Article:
SUMMERSIDE – Tourism in Summerside had positive signs in 2013 and shows potential for moving forward, says Duke Cormier, president of Tourism Summerside.
© MIke Carson/Journal Pioneer
Duke Cormier, (second right), president of Tourism Summerside delivers his report at the group’s annual general meeting, Wednesday. Taking part in the meeting are (from left) Tourism Summerside executive director Carolyn Thorme, treasurer Richard Corkum, and director Kevin Mouflier.
Cormier told the group’s annual general meeting Wednesday that the 2013 tourism indicator numbers show Summerside experienced some growth.
“The way the numbers are recorded now, they come to us in North Cape Coastal Drive numbers,” he said. “We got the province to break out the Summerside numbers.
Summerside numbers from 2005 to 2012 average out to be 83.2 per cent. If there are 100 room nights in North Cape Coastal Drive numbers, 83.2 per cent of those were in Summerside,” he explained
Cormier said that based on that formula, there were over 100,000 rooms recorded for North Cape Coastal Drive of which 85,736 room nights sold in Summerside in 2013.
“The number was an increase of 5.9 per cent which was the highest increase in Prince Edward Island,” he said. “Points East was the second, Red Sands was the third. The other two areas, Cavendish and Charlottetown were both down slightly.
“I guess that’s slightly good news. It’s better being on that side of the legend than the other. We still need to do better. There’s still a lot more work to do but this is a step in the right direction.”
Cormier said in 2012, over 116,000 people came to Summerside.
He said the exit survey showed “45,937 parties visited Summerside in 2012: 18,000 were on holidays, 5,000 were short getaways, and 12,000 were visiting family and friends, 1,100 were visiting a second home, between 3,300 and 3,400 were here for a festival, and 6,100 were other visits.”
He said 25,000 of those were two adults travelling together, 5,000 were alone and 15,000 were family groups.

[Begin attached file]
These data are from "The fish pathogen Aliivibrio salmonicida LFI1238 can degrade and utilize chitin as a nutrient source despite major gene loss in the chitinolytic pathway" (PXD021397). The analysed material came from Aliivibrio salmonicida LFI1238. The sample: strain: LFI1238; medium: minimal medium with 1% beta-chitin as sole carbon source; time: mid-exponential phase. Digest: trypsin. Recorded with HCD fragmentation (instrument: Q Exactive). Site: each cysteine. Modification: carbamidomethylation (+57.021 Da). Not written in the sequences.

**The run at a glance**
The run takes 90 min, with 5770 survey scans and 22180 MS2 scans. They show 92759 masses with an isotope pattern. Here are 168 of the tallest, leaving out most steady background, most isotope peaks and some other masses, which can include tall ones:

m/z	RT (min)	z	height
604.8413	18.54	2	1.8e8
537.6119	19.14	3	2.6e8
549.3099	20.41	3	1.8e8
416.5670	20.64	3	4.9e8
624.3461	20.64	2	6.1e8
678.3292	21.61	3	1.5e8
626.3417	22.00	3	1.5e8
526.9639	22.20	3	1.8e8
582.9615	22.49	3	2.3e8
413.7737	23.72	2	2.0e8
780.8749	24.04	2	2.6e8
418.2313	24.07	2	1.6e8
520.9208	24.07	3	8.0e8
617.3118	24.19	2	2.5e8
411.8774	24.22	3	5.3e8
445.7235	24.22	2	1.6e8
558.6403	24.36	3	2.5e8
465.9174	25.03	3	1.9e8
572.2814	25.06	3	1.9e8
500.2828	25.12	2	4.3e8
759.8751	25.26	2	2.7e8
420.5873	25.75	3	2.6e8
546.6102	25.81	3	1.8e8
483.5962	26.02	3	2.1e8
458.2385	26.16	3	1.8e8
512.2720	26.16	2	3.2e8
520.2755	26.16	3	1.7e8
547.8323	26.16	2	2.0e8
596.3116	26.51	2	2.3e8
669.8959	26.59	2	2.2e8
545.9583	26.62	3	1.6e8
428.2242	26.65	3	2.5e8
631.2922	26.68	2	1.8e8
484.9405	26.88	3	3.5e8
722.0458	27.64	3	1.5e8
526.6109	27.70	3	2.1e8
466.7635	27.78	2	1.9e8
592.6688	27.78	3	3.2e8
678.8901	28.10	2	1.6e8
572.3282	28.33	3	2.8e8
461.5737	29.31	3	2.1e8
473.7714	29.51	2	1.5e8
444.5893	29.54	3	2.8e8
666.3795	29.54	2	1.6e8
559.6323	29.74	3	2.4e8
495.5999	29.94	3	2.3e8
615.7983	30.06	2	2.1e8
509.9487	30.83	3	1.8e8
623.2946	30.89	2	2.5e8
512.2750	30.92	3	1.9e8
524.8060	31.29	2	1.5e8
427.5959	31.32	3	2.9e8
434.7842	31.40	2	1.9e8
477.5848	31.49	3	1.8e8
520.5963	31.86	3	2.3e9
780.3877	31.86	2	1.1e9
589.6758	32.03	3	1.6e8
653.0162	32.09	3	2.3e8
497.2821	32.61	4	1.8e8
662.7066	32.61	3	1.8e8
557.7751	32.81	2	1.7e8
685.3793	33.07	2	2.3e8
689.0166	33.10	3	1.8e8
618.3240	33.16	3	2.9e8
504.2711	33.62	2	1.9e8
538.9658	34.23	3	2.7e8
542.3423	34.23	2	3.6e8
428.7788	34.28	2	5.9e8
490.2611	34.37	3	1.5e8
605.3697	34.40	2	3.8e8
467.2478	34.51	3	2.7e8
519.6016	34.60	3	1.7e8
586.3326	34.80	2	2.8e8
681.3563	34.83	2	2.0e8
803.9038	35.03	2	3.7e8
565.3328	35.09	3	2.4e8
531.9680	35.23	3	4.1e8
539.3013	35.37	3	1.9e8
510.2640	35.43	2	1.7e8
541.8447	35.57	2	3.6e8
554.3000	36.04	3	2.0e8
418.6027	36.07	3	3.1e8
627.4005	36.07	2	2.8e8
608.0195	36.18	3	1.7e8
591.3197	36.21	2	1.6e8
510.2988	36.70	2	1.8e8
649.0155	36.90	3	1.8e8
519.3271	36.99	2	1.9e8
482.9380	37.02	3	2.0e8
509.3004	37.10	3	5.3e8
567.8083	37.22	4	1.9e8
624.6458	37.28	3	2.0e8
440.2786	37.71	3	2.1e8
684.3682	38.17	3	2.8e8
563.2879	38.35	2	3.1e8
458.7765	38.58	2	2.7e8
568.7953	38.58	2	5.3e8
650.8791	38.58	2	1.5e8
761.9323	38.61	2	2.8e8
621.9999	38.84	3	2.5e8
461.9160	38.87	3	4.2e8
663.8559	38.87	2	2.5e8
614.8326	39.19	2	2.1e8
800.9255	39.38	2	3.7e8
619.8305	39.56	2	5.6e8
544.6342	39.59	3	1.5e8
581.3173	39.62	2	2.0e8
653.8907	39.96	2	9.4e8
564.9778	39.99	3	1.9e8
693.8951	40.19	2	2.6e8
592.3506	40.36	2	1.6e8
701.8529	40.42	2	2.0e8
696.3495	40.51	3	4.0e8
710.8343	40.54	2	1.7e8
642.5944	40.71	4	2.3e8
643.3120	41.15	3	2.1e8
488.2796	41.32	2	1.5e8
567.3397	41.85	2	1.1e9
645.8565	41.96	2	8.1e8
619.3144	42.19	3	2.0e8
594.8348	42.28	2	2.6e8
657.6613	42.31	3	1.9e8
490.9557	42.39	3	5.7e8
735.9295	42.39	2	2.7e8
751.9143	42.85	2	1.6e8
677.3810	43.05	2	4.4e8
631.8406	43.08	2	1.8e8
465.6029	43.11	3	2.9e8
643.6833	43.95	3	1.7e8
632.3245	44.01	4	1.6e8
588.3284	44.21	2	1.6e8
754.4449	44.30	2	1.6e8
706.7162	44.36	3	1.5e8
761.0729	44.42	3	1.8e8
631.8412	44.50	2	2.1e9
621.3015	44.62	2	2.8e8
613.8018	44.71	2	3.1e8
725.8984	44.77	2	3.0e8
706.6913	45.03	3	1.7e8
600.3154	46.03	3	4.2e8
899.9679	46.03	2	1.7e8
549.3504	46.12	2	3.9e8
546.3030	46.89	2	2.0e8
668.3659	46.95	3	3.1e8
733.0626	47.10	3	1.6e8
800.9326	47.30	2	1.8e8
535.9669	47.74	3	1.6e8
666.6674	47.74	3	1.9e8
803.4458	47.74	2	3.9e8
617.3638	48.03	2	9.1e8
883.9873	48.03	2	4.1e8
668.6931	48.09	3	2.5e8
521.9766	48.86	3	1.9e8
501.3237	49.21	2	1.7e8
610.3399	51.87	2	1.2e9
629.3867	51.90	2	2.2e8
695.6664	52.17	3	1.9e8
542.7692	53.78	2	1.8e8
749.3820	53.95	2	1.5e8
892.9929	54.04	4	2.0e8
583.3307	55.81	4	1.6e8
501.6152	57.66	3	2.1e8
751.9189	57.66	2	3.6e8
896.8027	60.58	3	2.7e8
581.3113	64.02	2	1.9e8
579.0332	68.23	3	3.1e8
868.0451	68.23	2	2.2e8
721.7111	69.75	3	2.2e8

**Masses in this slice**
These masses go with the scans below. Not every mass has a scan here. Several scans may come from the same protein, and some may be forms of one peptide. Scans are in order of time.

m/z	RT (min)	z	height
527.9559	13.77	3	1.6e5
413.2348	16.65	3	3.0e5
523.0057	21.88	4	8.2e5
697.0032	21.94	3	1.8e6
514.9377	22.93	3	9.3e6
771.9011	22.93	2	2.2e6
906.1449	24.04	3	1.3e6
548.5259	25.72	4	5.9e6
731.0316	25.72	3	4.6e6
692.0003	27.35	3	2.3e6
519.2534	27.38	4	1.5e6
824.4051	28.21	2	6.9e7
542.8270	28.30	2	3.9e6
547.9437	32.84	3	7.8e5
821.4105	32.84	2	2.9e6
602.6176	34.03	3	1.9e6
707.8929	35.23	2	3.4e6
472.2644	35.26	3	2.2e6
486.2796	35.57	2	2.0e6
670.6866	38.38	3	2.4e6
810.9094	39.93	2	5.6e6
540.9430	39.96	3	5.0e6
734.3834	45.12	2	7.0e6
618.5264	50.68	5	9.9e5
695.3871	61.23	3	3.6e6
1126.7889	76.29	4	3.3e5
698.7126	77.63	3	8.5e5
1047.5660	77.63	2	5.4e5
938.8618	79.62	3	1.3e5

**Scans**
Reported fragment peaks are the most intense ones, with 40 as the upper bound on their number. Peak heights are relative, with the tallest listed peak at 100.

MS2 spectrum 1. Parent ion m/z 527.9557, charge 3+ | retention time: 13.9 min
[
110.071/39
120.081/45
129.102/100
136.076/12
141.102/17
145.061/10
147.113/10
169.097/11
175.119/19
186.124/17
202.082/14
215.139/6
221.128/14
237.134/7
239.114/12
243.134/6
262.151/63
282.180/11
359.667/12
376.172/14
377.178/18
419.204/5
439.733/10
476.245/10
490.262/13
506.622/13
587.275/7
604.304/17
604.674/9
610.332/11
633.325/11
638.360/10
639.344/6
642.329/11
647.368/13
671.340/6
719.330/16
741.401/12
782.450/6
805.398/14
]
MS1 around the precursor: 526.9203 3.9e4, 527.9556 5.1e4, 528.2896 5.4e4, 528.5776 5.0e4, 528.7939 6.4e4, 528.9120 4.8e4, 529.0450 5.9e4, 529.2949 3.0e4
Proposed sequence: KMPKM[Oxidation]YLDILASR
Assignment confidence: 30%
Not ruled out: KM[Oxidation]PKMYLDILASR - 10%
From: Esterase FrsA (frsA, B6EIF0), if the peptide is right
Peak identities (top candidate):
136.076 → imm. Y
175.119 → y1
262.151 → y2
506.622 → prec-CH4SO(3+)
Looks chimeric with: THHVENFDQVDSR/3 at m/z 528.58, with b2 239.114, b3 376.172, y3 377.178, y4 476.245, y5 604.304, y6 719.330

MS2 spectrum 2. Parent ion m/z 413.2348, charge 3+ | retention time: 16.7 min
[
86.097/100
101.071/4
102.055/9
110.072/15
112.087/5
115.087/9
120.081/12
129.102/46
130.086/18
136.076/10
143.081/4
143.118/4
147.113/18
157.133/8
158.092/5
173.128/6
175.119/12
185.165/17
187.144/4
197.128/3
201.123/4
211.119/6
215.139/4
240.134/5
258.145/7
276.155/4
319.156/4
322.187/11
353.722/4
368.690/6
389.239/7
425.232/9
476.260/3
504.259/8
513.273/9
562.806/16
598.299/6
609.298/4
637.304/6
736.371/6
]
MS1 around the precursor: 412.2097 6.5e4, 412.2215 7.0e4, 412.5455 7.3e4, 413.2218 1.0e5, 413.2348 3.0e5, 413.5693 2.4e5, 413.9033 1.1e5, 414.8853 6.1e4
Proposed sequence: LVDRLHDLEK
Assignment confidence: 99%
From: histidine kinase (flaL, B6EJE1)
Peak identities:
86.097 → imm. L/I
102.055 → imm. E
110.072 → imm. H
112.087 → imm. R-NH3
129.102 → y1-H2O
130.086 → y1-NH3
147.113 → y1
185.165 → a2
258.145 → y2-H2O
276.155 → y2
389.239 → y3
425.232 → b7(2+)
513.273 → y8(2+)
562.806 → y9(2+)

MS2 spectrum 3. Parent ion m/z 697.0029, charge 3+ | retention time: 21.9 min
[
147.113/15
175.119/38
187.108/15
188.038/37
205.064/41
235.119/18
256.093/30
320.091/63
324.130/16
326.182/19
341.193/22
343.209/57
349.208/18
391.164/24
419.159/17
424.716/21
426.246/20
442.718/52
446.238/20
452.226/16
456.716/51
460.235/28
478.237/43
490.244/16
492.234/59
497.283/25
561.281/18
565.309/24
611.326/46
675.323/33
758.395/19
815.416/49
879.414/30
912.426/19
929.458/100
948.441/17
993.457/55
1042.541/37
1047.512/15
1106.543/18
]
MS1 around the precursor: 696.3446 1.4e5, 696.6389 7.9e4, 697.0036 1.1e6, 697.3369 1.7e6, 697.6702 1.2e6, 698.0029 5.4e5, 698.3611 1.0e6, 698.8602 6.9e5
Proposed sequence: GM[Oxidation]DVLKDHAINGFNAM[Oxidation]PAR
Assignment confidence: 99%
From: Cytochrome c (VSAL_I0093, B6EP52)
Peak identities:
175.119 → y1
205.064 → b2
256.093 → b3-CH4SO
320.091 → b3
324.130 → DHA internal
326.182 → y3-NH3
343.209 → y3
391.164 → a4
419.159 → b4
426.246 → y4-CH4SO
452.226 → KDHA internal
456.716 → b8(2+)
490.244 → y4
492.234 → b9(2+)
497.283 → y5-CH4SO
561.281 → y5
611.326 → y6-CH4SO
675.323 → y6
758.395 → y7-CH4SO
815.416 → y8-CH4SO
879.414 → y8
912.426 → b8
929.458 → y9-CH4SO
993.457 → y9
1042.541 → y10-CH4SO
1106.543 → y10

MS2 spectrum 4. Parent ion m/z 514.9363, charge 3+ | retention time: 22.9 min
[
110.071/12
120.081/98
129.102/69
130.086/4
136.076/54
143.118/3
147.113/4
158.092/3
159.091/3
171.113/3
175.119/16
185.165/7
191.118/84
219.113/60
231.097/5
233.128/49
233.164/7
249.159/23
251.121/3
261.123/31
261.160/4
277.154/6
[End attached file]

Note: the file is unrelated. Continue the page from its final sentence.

“The total number of visits was 116,426 people,” Cormier said. “That’s a lot of people.
That, for me, was the one (figure) the stuck out.
“Sometimes you’re getting beat up on tourism. Sometimes, you want the numbers to grow and you want these fantastic growth figures, and sometimes you don’t take time to realize, whether we grew or not, that year there were 116,000 people who visited the community in some form or fashion.”
In 2013, Tourism Summerside asked the city to increase the hotel levy from two to three per cent and that will take place March 1.
Cormier said, “$25,000 is going to Meetings and Events P.E.I. The other will go into the levy which should realize around $15,000 (more) to work with.”
In regards to Meetings and Conventions P.E.I., the Summerside tourism industry needs to “get its head around” how to get meetings and conventions to Summerside.
“There’s a brand new building in Charlottetown,” he said. “It’s a wonderful facility that’s going to bring all kinds of people to Prince Edward Island, but we’ve got to find a way to get some of them here in Summerside. Hopefully, that $25,000 is going to be a step in that direction.”
Cormier said Summerside needs to be market-ready.
“We need to have product here that’s going to be able to encourage that convention visitor to say, ‘Let’s take a look at the west end of P.E.I.,’” he said.